Anticipating a repeat of the brutally repressive police and corporate crackdown on Indigenous-led protests against the Dakota Access Pipeline at Standing Rock, Winona LaDuke—a longtime leader of the movement against the recently approved Enbridge Line 3 pipeline extension in Minnesota—told The Intercept in an article published Tuesday that campaigners have little faith in a state rule formally barring the use of "counterinsurgency tactics" against them.
"We've got drones over our property; it starts with surveillance, it expands to the use of informants, entrapment, falsifying situations,... people charged with things they should not be charged with."
Stop Line 3
Referring to a set of construction preconditions proposed by the Minnesota Public Utilities Commission that prohibits Enbridge or any of its contractors from "engaging in counterinsurgency tactics or misinformation campaigns designed to interfere with the public's legal exercise of constitutional rights," LaDuke, an Anishinaabe activist, said she was skeptical of the purported protection.
The two-time Green Party vice presidential candidate—she ran on the Ralph Nader ticket in 1996 and 2000—said the Indigenous-led Stop Line 3 coalition, which through legal and grassroots action has delayed the project for years, has already been targeted by Enbridge and law enforcement.
"We've got drones over our property; it starts with surveillance, it expands to the use of informants, entrapment, falsifying situations, and getting people charged with things they should not be charged with," LaDuke said. "It involves bullying and intimidating tribal members and nontribal members."
There are concerns that Enbridge Line 3 opponents will see a security crackdown as sweeping as the one near the Standing Rock Sioux Reservation during protests against the Dakota Access pipeline, which included the use of counterinsurgency tactics. https://t.co/SXxRKLGpbO
— The Intercept (@theintercept) November 25, 2020.
The concerns about company aggression and surveillance comes as a Minnesota regulatory panel on Tuesday signed off on Enbridge's plan, which also followed on the heals of federal approval by the U.S. Army Corps of Engineers.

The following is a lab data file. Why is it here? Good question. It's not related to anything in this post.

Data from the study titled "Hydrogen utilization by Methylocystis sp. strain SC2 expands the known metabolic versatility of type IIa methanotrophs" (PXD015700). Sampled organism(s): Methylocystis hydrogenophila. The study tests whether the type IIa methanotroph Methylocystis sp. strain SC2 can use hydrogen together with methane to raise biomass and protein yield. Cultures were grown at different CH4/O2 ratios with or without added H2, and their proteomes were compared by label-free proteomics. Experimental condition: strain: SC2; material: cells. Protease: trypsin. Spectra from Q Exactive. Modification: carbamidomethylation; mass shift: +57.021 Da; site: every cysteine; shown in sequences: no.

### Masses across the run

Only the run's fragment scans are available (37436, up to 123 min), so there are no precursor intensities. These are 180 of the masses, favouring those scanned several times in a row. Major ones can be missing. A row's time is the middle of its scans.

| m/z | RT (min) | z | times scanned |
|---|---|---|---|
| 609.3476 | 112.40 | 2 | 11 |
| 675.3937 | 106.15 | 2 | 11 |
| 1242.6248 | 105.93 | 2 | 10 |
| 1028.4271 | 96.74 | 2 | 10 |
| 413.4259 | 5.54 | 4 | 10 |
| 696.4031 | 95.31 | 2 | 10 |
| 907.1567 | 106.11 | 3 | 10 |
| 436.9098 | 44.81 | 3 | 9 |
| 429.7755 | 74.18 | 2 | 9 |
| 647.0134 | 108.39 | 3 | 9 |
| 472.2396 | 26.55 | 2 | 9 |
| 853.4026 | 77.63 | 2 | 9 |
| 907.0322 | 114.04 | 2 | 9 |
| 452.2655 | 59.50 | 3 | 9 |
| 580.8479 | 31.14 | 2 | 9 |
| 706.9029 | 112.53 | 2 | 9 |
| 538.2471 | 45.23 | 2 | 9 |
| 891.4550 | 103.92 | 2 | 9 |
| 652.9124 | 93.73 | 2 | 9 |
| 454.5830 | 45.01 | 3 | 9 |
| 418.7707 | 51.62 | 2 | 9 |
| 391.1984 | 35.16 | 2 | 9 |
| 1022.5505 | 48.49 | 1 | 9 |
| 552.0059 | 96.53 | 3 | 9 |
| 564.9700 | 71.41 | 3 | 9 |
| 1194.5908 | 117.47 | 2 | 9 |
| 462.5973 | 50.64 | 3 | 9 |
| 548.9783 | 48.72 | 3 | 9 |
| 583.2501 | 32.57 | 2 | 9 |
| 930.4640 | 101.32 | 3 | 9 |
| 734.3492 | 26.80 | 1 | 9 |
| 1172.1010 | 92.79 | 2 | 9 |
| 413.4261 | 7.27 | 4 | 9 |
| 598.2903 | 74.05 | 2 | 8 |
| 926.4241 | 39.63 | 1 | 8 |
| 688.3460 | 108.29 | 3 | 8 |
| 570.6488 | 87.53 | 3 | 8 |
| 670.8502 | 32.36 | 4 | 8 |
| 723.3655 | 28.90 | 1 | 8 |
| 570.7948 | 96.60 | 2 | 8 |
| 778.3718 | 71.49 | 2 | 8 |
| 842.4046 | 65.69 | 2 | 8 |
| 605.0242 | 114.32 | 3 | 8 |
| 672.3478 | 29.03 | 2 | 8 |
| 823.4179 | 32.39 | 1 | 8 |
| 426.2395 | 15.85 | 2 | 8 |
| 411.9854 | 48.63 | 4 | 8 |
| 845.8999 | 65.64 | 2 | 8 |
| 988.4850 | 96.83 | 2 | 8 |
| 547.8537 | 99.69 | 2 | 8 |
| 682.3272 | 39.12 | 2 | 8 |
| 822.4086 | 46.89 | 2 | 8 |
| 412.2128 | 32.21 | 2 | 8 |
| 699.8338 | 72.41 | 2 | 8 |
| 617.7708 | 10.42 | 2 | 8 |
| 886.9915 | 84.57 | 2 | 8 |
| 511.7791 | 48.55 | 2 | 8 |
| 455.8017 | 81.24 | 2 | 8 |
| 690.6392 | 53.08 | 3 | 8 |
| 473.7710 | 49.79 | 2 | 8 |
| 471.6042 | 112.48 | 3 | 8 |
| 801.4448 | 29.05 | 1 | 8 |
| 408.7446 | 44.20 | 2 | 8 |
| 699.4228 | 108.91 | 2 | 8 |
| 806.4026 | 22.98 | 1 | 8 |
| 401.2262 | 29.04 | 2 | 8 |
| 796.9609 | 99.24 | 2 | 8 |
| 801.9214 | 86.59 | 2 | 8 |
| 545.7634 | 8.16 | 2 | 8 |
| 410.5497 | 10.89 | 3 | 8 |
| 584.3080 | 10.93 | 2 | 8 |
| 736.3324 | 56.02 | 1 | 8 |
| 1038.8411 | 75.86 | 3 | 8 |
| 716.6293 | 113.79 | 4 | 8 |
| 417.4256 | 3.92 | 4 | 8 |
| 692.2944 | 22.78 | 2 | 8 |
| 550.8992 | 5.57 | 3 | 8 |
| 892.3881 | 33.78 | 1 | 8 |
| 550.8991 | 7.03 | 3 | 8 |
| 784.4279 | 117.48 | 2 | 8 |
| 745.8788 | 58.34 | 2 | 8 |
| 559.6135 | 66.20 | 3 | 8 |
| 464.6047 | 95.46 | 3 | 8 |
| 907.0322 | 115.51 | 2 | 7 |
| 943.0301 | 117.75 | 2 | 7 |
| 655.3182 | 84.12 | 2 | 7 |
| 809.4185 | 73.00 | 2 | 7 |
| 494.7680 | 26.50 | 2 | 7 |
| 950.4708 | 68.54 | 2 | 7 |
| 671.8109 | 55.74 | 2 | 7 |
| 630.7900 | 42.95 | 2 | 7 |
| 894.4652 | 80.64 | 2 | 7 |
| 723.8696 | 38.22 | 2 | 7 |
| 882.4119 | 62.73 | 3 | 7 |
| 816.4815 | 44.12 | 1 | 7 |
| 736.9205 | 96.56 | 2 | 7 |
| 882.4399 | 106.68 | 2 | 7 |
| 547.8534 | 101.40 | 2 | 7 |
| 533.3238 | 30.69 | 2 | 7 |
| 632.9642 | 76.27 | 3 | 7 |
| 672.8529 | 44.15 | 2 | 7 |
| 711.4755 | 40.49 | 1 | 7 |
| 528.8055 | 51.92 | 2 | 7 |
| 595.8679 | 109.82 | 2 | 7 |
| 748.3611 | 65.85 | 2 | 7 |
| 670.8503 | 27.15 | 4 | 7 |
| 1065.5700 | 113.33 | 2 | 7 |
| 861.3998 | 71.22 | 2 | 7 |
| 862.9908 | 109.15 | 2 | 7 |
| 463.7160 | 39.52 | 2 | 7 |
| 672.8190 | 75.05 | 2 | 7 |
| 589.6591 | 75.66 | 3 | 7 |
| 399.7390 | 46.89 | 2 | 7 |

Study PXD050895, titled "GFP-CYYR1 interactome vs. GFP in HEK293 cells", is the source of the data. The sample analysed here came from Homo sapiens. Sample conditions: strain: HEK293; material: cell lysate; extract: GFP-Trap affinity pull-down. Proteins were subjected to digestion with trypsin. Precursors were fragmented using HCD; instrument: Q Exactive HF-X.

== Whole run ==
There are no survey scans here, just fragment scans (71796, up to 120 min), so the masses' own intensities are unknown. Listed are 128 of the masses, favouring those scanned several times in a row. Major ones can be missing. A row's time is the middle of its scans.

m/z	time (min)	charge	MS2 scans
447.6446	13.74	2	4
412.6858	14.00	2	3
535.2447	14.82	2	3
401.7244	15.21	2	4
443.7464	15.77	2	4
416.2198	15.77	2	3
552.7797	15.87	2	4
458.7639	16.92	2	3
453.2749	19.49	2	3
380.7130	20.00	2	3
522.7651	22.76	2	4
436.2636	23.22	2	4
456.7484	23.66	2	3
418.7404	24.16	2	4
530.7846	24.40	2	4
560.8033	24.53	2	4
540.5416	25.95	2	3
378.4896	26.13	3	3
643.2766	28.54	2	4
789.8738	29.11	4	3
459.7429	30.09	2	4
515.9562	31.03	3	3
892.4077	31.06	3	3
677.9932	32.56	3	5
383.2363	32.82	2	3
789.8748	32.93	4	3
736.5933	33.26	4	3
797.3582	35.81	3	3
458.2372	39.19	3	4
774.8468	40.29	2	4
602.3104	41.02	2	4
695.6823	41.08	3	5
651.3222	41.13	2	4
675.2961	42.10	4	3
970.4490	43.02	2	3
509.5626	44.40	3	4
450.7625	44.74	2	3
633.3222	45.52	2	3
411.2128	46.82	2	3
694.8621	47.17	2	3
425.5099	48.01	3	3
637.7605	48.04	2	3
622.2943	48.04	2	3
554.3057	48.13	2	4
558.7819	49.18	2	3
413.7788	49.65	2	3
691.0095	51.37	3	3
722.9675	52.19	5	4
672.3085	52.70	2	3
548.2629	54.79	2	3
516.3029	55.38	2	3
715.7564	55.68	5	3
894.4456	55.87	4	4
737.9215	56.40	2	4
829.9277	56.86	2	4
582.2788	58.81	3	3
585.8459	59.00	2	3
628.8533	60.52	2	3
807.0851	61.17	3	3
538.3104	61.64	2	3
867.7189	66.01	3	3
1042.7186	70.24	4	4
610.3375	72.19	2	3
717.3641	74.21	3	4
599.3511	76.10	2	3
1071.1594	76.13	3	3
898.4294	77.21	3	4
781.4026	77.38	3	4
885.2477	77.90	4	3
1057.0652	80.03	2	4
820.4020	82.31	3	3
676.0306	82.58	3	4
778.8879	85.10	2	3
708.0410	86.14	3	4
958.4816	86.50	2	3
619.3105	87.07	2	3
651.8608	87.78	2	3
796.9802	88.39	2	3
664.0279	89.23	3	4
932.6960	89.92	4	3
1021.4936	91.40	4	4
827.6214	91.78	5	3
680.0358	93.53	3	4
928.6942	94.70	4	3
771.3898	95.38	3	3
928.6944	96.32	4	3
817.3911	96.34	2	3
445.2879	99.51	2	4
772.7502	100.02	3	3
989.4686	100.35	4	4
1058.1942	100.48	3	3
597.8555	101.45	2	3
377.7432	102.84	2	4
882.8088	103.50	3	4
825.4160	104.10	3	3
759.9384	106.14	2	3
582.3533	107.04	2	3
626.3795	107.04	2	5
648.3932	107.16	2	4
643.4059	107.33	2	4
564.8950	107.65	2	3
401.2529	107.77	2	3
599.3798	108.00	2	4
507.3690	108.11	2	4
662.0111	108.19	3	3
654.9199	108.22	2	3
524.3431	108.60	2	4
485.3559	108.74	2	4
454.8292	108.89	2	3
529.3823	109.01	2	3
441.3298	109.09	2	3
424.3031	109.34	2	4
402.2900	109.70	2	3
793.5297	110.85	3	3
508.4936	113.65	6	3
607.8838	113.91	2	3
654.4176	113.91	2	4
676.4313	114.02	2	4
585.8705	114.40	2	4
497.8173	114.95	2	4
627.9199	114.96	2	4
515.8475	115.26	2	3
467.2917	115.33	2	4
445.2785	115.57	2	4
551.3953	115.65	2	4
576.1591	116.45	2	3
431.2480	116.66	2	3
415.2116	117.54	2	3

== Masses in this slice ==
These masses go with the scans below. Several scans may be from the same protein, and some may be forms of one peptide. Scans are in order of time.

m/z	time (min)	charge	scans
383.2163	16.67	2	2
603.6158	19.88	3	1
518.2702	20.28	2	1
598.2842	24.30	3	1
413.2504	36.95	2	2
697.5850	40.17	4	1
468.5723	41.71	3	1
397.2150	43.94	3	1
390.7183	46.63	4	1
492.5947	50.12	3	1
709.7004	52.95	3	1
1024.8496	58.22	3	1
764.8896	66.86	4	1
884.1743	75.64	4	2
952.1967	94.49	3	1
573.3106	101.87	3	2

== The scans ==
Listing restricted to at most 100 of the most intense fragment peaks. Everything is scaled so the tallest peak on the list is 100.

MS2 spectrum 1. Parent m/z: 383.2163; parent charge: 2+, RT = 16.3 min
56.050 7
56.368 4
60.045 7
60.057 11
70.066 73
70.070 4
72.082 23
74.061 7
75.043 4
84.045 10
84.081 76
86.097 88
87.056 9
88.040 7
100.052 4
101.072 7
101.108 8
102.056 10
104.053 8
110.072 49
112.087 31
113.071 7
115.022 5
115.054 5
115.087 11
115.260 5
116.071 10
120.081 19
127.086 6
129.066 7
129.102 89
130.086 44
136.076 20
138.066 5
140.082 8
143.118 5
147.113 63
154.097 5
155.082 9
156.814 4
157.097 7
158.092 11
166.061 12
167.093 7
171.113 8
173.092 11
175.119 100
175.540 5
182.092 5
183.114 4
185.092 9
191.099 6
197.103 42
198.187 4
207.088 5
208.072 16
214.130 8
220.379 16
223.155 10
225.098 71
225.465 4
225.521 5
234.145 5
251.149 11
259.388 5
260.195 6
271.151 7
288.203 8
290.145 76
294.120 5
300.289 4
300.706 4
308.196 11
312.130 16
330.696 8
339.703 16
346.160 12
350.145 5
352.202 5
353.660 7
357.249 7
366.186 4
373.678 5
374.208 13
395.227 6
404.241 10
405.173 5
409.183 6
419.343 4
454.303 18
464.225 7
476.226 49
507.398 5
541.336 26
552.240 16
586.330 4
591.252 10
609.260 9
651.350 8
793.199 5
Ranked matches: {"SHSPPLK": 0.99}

With nearly all approvals in place, only the Minnesota Pollution Control Agency (MPCA)—which now has 30 days to consider the project—is left to sign-off before construction can begin.
Tara Houska, co-founder of the grassroots, women-led Giniw Collective, told The Intercept that surveillance is "really obvious."
"When you walk in the grocery store... there's some guy taking a picture of you with a cellphone," she said.
While a spokesperson for Canada-based Enbridge told The Intercept that the company "will not tolerate human rights abuses and will not engage or be complicit in any activity that solicits or encourages human rights abuse" and that it "recognize[s] the rights of individuals and groups to express their views legally and peacefully," Indigenous leaders say that the pipeline's very existence on their land is an abuse.
According to Stop Line 3, the pipeline will be capable of transporting nearly a million barrels of tar sands—known as the world's dirtiest fuel—from Alberta to a port in Superior, Wisconsin. Stop Line 3 says the pipeline will run "through untouched wetlands and the treaty territory of Anishinaabe peoples":